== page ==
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VENTURA COUNTY NEWS

Key School Officials No-Show at Pesticide Forum

May 04, 1999|MASSIE RITSCH | SPECIAL TO THE TIMES

OXNARD — More than 100 people who attended a forum Monday night heard statistics and anecdotes suggesting that schools should not be built near pesticide-laden farmland.

But the education officials who decide where schools are built were not present.

A lone Ventura Unified School District trustee and the superintendent of Ocean View Elementary School District represented their districts.

Noticeably absent from the panel of school officials and health experts was Oxnard School District Supt. Richard Duarte.

Duarte had been invited to the forum at the Oxnard Radisson by a coalition of environmental groups, but he told them recently he would not attend. He could not be reached for comment on his decision.

Duarte's absence, and the lack of other school officials at the forum, disappointed some audience members and the event's organizers.

"Their constituent base, some of it, was here, and they're responsible to them. Why aren't they out here at least listening to the questions of the community?" asked forum organizer Lolita Echeverria, of the Environmental Defense Center.

Bob Dalto, risk manager for the Ventura Unified School District, said he could understand why some school officials failed to attend.

"Not knowing the agenda does make it a little bit uncomfortable," he said.

The evening's organizers said they wanted to present the health risks of pesticides and encourage local school districts to pursue alternative school designs away from farmland and the chemicals associated with it.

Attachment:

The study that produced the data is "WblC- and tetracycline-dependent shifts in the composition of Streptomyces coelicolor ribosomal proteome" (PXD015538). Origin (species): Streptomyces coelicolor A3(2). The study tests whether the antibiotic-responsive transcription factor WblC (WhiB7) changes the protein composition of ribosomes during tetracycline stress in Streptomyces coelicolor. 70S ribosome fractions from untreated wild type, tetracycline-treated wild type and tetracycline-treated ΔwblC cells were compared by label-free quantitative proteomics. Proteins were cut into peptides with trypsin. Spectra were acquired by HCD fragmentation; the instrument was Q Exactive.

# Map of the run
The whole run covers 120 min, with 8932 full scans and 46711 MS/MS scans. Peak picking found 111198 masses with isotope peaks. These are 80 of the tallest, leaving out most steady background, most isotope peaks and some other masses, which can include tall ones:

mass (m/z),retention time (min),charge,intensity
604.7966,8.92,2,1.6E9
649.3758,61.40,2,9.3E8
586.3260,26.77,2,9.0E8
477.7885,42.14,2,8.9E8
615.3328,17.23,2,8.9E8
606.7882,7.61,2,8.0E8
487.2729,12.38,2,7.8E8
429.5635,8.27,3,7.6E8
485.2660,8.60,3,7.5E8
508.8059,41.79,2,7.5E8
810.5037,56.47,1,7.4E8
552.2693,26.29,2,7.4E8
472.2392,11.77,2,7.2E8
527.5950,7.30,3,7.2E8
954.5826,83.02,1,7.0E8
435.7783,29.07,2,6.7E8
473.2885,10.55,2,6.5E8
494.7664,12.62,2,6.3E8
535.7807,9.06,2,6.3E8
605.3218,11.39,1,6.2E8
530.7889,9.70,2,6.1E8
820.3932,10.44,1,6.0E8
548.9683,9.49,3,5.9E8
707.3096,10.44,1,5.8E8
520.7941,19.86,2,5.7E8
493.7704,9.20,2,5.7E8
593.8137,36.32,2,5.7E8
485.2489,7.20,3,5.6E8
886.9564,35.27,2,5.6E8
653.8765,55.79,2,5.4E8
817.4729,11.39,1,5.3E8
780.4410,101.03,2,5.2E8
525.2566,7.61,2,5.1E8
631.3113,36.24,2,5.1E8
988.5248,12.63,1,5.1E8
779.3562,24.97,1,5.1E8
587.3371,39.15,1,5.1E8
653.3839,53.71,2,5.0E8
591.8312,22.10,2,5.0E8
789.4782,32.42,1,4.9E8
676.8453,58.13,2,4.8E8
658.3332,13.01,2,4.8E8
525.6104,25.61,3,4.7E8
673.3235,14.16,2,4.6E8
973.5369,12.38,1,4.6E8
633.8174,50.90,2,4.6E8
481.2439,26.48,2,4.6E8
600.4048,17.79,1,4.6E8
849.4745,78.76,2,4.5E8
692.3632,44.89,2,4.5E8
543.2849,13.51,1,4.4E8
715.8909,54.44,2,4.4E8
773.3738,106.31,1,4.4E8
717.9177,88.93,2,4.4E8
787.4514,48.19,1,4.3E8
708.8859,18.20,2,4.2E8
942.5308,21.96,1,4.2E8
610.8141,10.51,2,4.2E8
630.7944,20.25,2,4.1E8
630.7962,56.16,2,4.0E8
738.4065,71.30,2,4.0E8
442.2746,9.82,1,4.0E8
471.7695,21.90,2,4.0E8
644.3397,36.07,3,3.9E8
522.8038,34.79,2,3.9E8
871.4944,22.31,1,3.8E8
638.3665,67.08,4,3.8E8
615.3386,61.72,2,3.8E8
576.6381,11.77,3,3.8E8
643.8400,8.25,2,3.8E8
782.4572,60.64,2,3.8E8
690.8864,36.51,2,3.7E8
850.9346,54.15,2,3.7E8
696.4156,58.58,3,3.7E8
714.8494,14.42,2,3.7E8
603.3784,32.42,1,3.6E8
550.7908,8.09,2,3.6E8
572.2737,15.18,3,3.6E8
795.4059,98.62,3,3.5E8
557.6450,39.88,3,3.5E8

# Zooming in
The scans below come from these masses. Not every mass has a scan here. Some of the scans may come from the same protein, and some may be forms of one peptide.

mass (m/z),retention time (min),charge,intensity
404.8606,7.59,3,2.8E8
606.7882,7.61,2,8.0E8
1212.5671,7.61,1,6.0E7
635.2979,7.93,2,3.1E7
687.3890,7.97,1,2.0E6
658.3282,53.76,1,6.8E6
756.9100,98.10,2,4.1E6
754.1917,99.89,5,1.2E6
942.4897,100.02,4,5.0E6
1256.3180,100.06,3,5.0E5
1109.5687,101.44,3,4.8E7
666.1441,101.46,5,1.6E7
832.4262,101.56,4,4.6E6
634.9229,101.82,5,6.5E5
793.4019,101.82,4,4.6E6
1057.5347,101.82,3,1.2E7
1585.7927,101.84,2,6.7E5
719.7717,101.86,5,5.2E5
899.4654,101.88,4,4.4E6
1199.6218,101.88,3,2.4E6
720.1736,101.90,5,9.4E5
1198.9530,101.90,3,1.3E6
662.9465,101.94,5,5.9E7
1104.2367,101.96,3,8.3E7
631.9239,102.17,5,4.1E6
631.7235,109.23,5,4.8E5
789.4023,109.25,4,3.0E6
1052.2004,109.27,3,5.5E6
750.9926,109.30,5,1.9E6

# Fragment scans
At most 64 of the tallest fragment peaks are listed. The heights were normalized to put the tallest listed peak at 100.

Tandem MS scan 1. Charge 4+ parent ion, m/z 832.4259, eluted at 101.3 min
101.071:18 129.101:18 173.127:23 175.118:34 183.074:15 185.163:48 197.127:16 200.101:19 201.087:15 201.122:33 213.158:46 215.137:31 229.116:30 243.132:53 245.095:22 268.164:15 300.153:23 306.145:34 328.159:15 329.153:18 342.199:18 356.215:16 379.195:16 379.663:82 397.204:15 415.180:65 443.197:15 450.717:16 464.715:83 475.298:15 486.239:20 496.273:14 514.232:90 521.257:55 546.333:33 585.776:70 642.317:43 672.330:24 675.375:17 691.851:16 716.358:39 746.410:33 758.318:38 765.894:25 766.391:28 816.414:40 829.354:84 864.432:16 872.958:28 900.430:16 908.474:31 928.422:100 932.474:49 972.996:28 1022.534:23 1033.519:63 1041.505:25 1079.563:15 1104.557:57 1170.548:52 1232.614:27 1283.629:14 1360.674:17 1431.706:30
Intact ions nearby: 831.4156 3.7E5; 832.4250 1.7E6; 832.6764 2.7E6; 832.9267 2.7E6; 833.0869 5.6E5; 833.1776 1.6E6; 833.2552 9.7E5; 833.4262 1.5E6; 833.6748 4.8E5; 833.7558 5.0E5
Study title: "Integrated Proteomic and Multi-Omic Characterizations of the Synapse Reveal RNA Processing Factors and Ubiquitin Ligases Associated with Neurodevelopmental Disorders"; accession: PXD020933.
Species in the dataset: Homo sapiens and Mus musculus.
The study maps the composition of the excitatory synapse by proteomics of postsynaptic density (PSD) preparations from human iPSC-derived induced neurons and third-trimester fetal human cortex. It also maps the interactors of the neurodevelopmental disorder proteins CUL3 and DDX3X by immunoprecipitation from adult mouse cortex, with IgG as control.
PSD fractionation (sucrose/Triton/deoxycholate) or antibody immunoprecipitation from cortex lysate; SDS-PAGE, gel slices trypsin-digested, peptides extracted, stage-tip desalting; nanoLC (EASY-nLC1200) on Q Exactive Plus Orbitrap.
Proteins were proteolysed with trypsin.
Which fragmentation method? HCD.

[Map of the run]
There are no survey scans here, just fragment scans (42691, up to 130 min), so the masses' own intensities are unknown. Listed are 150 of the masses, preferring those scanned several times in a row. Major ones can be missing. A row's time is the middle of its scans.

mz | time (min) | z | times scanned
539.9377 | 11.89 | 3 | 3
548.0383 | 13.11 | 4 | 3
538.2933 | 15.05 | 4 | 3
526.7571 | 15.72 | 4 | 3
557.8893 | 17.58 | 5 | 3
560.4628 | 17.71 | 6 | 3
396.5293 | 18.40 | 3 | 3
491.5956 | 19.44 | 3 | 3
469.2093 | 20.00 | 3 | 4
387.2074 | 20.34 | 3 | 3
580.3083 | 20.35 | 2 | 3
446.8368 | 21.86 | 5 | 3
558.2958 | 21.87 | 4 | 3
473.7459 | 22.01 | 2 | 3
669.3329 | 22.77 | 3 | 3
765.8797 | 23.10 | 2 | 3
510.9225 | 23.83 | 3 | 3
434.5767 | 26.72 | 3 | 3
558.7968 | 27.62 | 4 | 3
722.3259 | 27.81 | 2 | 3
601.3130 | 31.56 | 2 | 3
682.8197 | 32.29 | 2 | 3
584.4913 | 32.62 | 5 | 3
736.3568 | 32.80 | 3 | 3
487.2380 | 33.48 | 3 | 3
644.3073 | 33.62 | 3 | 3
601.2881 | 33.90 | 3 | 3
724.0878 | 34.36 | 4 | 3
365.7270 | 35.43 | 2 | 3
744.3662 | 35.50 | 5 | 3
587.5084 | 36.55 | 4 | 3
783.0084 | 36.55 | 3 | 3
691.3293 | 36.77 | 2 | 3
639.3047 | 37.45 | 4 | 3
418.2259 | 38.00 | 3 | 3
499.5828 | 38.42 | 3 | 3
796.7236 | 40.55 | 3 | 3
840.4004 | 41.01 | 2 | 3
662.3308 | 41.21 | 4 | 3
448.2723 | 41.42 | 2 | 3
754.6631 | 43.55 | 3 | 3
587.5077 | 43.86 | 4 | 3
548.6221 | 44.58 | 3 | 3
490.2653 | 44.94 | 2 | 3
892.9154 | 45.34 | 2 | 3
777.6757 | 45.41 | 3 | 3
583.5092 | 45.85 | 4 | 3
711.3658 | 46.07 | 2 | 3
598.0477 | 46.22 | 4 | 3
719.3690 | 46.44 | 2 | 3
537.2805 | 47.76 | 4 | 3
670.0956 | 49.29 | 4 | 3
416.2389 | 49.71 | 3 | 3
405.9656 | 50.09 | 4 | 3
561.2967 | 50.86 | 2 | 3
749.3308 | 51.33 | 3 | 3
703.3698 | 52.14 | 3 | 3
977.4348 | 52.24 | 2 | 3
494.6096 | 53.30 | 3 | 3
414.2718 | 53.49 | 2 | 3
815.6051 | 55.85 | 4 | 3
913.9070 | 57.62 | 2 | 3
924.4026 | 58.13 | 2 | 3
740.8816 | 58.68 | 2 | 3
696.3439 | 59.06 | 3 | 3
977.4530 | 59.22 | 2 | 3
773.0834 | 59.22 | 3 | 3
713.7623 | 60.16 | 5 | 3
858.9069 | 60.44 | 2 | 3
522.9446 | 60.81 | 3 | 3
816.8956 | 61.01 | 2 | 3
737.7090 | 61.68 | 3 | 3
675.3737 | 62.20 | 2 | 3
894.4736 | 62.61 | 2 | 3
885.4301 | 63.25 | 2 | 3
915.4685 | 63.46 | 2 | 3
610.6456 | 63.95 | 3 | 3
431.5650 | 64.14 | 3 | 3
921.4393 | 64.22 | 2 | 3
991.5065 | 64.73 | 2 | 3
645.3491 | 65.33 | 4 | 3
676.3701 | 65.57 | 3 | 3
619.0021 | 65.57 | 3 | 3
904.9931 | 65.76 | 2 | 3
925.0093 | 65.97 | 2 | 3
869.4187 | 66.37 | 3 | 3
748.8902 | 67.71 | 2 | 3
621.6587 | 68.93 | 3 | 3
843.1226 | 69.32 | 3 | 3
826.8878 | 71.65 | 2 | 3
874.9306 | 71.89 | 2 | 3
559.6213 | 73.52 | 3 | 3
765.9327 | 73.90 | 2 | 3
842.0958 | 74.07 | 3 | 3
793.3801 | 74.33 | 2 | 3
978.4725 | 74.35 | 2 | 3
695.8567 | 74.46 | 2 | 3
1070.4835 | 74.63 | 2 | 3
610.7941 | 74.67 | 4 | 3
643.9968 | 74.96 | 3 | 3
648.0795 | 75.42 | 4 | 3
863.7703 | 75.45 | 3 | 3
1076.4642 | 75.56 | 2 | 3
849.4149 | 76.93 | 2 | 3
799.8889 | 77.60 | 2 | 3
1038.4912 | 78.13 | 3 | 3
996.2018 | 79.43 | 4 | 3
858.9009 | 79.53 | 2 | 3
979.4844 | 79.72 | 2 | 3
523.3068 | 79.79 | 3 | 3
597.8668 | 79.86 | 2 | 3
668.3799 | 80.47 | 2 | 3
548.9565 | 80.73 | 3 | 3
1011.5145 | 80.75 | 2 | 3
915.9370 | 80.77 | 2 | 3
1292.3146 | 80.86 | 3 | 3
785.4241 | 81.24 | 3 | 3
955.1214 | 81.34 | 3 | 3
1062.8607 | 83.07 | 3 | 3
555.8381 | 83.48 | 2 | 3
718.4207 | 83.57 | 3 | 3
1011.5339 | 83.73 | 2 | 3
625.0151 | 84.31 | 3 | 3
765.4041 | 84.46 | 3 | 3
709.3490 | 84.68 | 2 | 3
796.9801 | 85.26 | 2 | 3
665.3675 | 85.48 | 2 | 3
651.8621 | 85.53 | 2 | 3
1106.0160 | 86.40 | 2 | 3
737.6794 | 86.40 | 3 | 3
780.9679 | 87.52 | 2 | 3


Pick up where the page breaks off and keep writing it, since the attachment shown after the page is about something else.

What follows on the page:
"Our intentions are to educate and to inform the public in general and begin a public dialogue about this issue. It's an ongoing concern seeing that there isn't a lot of space available," Echeverria said.

Several Ventura County school districts have looked to agricultural property for new schools because it is relatively inexpensive and can easily accommodate large campuses.

Duarte's Oxnard School District, for one, has proposed building its new Juan Soria School on 14 acres of strawberry fields. Opponents worry that students will be exposed in particular to methyl bromide, a highly toxic fumigant used on strawberries.

Greg Helms, community affairs director for the Environmental Defense Center, said the center realizes California's and Ventura County's need for more schools, but that county school districts are using "cookie-cutter" approaches to school construction by building sprawling single-story campuses. Instead, he suggested they look to "cool things" being done by other districts in the state.

One of the panelists, a facilities manager in the Bakersfield School District, offered one alternative to building on farmland: Bakersfield constructed a multilevel elementary school in a downtown area.

Invitations to Monday's meeting were sent to most west county school districts, Echeverria said. In particular, organizers invited Ocean View, Ventura Unified, Oxnard's elementary and high school districts and the Rio school district. Students in those districts attend schools in areas especially prone to pesticide exposure.

Echeverria pointed to the presence of two of the evening's speakers--Ventura County Supt. of Schools Charles Weis and Agricultural Commissioner Earl McPhail--as signs that the forum was not a ploy to put school officials on the defensive.

"If [Weis] thought they were being set up, I don't think he would participate," Echeverria said. "I don't think Earl McPhail would be there if we were setting anyone up."

McPhail, who opposes the construction of schools on farmland, has been criticized by environmental groups for not enforcing pesticide regulations.

He encouraged concerned residents and parents to pressure school trustees "not to allow schools to be even thought of in those" farming areas.

Weis told the audience that Ventura County will need at least 30 new schools to meet expected demand, which will require from eight to 40 acres per campus. Not having farmland as an option will mean higher construction costs and fewer available locations within cities, he added.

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